So you booked that swanky new ship that everyone’s talking about. But suddenly, that revolutionary new design is taking a little longer to get into the water. What happens next?
Scenic’s much-anticipated new luxury vessel, Scenic Eclipse, announced its third launch delay due to financial problems at the Croatian shipyard contracted to build it.
This brings the new launch date to mid-August 2019, a year later than first planned.
The line confirmed that passengers pre-booked on an Eclipse voyage would receive a full refund and other incidental expenses such as flights and hotels that have been booked in advance.
Those who re-book during the next two years will also be given a cruise credit to the value of 25% of the cost of their cruise.
Scenic is not alone. Ships are built to last 20 years or more, and usually include designs to out-perform the last model. Getting it right might just need some extra time.
After all, no guest likes to sail on an unfinished ship either.
It is a situation that no one wishes for, but sometimes things are just beyond the control of cruise lines.
Read below to see how other cruise lines managed a delay in ship launch:
Hurtigruten is building the world’s first hybrid ship, able to run on battery power for short periods.
The vessel, Roald Amundsen was due to launch in July 2018 but the Kleven Werft shipyard in Norway said the ‘complexity of the project’ meant they needed more time.
It’s now on course to enter service on May 3, 2019.
Passengers will receive a full refund, including flight cancellation costs. In addition, they are offered a number of discounts on alternative Hurtigruten expedition sailings.
Holland America Line
In 2016, Holland America Line chose to delay the launch of its new ship Koningsdam by six weeks because it wanted to add a few additional features.
Holland America issued a full refund for those who are unable to make the rescheduled departure date.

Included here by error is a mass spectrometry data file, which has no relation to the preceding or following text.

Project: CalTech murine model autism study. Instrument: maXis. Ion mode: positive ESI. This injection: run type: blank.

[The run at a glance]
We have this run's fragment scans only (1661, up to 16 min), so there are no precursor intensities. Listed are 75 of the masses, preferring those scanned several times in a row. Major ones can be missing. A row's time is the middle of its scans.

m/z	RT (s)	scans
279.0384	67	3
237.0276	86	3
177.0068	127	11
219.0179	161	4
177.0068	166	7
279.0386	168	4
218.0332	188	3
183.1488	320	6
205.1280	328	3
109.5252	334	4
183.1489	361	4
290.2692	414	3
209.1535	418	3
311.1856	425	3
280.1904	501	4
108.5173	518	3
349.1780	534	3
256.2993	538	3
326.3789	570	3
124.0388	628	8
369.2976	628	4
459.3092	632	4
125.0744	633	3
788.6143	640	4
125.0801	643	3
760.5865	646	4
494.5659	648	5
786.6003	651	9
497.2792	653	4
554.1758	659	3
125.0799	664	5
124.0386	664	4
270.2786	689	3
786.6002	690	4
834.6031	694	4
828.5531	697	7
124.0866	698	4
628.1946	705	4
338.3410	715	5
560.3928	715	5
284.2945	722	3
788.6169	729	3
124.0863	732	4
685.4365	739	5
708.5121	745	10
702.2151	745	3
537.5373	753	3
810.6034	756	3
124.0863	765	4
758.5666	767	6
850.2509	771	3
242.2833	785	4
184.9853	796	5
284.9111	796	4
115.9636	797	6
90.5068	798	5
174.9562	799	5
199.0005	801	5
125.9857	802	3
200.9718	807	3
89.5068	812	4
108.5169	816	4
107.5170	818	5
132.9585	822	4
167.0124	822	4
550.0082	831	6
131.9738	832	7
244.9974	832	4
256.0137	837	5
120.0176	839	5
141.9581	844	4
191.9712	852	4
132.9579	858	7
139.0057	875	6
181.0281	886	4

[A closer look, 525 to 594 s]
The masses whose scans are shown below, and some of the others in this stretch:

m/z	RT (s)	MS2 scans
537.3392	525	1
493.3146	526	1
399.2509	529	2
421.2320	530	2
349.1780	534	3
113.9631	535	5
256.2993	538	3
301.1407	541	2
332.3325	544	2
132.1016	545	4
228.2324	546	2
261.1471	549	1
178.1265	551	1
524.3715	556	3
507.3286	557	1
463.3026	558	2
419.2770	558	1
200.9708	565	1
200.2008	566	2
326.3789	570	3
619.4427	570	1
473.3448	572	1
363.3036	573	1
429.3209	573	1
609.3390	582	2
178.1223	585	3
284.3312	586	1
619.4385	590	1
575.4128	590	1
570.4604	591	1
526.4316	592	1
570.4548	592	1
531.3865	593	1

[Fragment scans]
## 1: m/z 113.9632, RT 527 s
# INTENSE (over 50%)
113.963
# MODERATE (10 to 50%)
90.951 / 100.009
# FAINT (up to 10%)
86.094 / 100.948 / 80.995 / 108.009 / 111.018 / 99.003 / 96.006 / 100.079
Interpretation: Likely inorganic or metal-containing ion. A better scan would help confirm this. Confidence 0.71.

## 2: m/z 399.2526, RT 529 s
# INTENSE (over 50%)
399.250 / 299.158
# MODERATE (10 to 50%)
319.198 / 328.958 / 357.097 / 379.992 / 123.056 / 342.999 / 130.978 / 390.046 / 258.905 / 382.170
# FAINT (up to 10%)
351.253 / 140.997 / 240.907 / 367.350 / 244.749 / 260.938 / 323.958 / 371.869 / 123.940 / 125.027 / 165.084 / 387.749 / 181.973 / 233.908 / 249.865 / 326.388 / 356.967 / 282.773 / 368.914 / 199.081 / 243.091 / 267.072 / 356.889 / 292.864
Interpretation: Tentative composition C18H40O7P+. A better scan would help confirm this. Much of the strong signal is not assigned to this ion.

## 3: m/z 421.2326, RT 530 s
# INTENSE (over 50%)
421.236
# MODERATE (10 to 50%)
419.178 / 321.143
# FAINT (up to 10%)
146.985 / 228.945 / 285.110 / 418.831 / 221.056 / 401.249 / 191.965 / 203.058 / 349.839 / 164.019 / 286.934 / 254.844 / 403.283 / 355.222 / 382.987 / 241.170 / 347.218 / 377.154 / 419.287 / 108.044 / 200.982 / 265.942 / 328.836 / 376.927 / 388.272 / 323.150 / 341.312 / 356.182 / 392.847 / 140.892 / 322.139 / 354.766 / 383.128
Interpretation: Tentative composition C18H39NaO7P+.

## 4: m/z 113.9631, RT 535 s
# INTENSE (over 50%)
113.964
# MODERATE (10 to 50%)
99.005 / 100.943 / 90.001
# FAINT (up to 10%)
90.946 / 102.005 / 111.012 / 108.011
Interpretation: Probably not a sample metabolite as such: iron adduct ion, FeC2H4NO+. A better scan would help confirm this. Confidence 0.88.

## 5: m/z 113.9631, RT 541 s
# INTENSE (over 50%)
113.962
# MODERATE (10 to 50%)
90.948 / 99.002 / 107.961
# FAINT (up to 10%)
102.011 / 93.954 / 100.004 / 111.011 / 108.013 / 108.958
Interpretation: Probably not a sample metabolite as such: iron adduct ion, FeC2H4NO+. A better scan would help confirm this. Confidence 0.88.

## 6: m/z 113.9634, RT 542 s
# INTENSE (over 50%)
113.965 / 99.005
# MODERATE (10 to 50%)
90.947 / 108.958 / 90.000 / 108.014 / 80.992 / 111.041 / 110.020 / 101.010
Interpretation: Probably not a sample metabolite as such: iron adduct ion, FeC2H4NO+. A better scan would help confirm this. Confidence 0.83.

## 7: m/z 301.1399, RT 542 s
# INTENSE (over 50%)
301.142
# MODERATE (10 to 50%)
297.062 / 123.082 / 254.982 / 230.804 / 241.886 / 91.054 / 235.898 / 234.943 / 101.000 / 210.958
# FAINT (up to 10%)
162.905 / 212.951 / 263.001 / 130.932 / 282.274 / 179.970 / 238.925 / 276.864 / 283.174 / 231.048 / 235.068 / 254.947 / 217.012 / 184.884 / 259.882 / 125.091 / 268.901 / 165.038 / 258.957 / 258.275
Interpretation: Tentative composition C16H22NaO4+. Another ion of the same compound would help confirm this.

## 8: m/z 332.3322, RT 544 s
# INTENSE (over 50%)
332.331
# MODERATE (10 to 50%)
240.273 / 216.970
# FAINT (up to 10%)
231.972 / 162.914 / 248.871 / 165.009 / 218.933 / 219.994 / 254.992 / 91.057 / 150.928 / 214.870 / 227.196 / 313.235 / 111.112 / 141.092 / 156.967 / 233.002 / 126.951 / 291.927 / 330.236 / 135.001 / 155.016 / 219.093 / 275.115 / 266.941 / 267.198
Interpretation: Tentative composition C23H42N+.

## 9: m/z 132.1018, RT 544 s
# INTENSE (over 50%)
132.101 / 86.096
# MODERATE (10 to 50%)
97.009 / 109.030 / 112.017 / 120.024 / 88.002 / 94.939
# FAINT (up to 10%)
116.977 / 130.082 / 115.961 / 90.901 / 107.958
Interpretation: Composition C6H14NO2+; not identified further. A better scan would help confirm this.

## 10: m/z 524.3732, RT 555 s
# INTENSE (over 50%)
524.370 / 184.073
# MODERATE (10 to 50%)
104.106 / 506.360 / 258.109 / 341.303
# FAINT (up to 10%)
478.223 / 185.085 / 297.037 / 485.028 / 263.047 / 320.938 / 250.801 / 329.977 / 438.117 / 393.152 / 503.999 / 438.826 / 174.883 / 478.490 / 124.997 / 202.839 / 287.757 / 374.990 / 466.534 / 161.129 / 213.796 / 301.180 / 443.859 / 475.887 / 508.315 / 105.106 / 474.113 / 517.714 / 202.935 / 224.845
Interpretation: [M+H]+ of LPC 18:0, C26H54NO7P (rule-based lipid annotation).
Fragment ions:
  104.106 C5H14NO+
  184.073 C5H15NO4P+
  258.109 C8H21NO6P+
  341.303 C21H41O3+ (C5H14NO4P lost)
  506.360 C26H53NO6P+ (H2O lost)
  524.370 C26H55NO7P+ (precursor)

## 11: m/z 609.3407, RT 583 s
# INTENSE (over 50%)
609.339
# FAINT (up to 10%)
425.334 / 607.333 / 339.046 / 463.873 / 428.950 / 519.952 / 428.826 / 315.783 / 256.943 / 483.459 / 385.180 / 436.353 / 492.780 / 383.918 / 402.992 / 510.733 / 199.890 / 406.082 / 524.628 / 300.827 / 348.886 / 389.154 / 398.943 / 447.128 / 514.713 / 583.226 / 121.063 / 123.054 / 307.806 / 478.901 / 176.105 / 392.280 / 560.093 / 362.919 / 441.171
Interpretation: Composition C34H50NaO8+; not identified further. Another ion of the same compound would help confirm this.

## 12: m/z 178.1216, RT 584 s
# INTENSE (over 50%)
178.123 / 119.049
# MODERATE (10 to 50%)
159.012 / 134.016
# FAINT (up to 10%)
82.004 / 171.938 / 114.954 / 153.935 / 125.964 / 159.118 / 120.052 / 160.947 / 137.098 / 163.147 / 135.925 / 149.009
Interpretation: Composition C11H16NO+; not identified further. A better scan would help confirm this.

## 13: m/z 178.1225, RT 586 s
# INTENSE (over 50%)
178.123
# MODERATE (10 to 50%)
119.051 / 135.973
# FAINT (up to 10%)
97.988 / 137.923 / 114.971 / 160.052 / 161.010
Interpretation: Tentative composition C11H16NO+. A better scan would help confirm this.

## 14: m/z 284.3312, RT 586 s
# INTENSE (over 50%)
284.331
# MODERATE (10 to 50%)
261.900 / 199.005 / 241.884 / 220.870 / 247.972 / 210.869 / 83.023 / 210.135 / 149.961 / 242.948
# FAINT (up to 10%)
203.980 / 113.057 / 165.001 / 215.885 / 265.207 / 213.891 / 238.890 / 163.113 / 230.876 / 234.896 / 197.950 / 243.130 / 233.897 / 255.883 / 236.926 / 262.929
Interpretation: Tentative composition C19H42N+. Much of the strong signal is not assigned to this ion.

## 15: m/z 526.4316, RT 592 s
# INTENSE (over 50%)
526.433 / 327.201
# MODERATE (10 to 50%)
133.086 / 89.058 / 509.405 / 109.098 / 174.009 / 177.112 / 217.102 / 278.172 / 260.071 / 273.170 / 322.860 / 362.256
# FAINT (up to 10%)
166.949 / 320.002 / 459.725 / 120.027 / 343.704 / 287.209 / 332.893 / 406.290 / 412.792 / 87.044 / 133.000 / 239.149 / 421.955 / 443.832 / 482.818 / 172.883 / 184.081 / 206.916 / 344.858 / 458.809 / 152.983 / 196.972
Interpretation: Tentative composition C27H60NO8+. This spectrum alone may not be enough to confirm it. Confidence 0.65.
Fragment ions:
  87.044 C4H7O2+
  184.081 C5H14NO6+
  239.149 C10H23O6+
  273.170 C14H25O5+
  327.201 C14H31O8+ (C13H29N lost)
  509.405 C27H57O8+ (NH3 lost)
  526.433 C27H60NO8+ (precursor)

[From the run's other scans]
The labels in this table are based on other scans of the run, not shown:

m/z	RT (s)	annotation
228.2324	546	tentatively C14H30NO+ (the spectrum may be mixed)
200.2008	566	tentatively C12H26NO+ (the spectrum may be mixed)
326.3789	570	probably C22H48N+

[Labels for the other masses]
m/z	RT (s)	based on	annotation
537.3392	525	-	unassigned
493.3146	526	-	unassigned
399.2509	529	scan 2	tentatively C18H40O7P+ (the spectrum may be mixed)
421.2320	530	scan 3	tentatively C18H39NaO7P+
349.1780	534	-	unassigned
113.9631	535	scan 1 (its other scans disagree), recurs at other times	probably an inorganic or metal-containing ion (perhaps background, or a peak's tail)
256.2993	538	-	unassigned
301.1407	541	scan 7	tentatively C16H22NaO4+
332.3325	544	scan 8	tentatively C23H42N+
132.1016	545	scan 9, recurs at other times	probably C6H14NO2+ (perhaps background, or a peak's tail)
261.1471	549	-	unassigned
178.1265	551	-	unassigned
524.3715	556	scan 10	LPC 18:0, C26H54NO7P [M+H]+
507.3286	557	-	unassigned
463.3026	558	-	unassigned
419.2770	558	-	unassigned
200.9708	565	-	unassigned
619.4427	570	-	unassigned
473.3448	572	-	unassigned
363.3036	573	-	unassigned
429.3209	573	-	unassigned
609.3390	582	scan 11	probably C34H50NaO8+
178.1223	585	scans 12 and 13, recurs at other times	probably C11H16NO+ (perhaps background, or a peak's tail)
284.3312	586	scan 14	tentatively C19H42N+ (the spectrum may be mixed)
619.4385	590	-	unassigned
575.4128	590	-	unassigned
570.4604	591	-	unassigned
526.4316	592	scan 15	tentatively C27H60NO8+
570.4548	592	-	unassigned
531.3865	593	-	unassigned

The line also offered passengers booked on the original inaugural cruise onboard credit, should they decide to travel on the delayed date.
The line is building their newest ship Flying Clipper at the Brodosplit shipyard in Split. Its original launch of end 2017 was first delayed to spring 2018 but it needed more time again.
Since its voyages were not sold prior to its launch, the line’s owner Mikael Krafft decided to only announce a launch date when the ship was finally nearing completion. It is expected to begin cruising in May this year.
The Navigator of the Seas is not a brand new ship but it had to remain in the dry dock in Freeport, Bahamas, for several more days after it was upgraded due to poor weather conditions.
This resulted in its first cruise being cancelled as it returned to service on March 1 instead of February 24.
Passengers on the cancelled five-night Western Caribbean cruise were refunded their fare (including non-refundable deposits), prepaid amenities (including packages and shore excursions) and airline cancellation fees (up to $200 per guest for domestic flights and up to $400 per guest for international flights).
They also received a future cruise credit valued at 50 per cent of their cruise fare.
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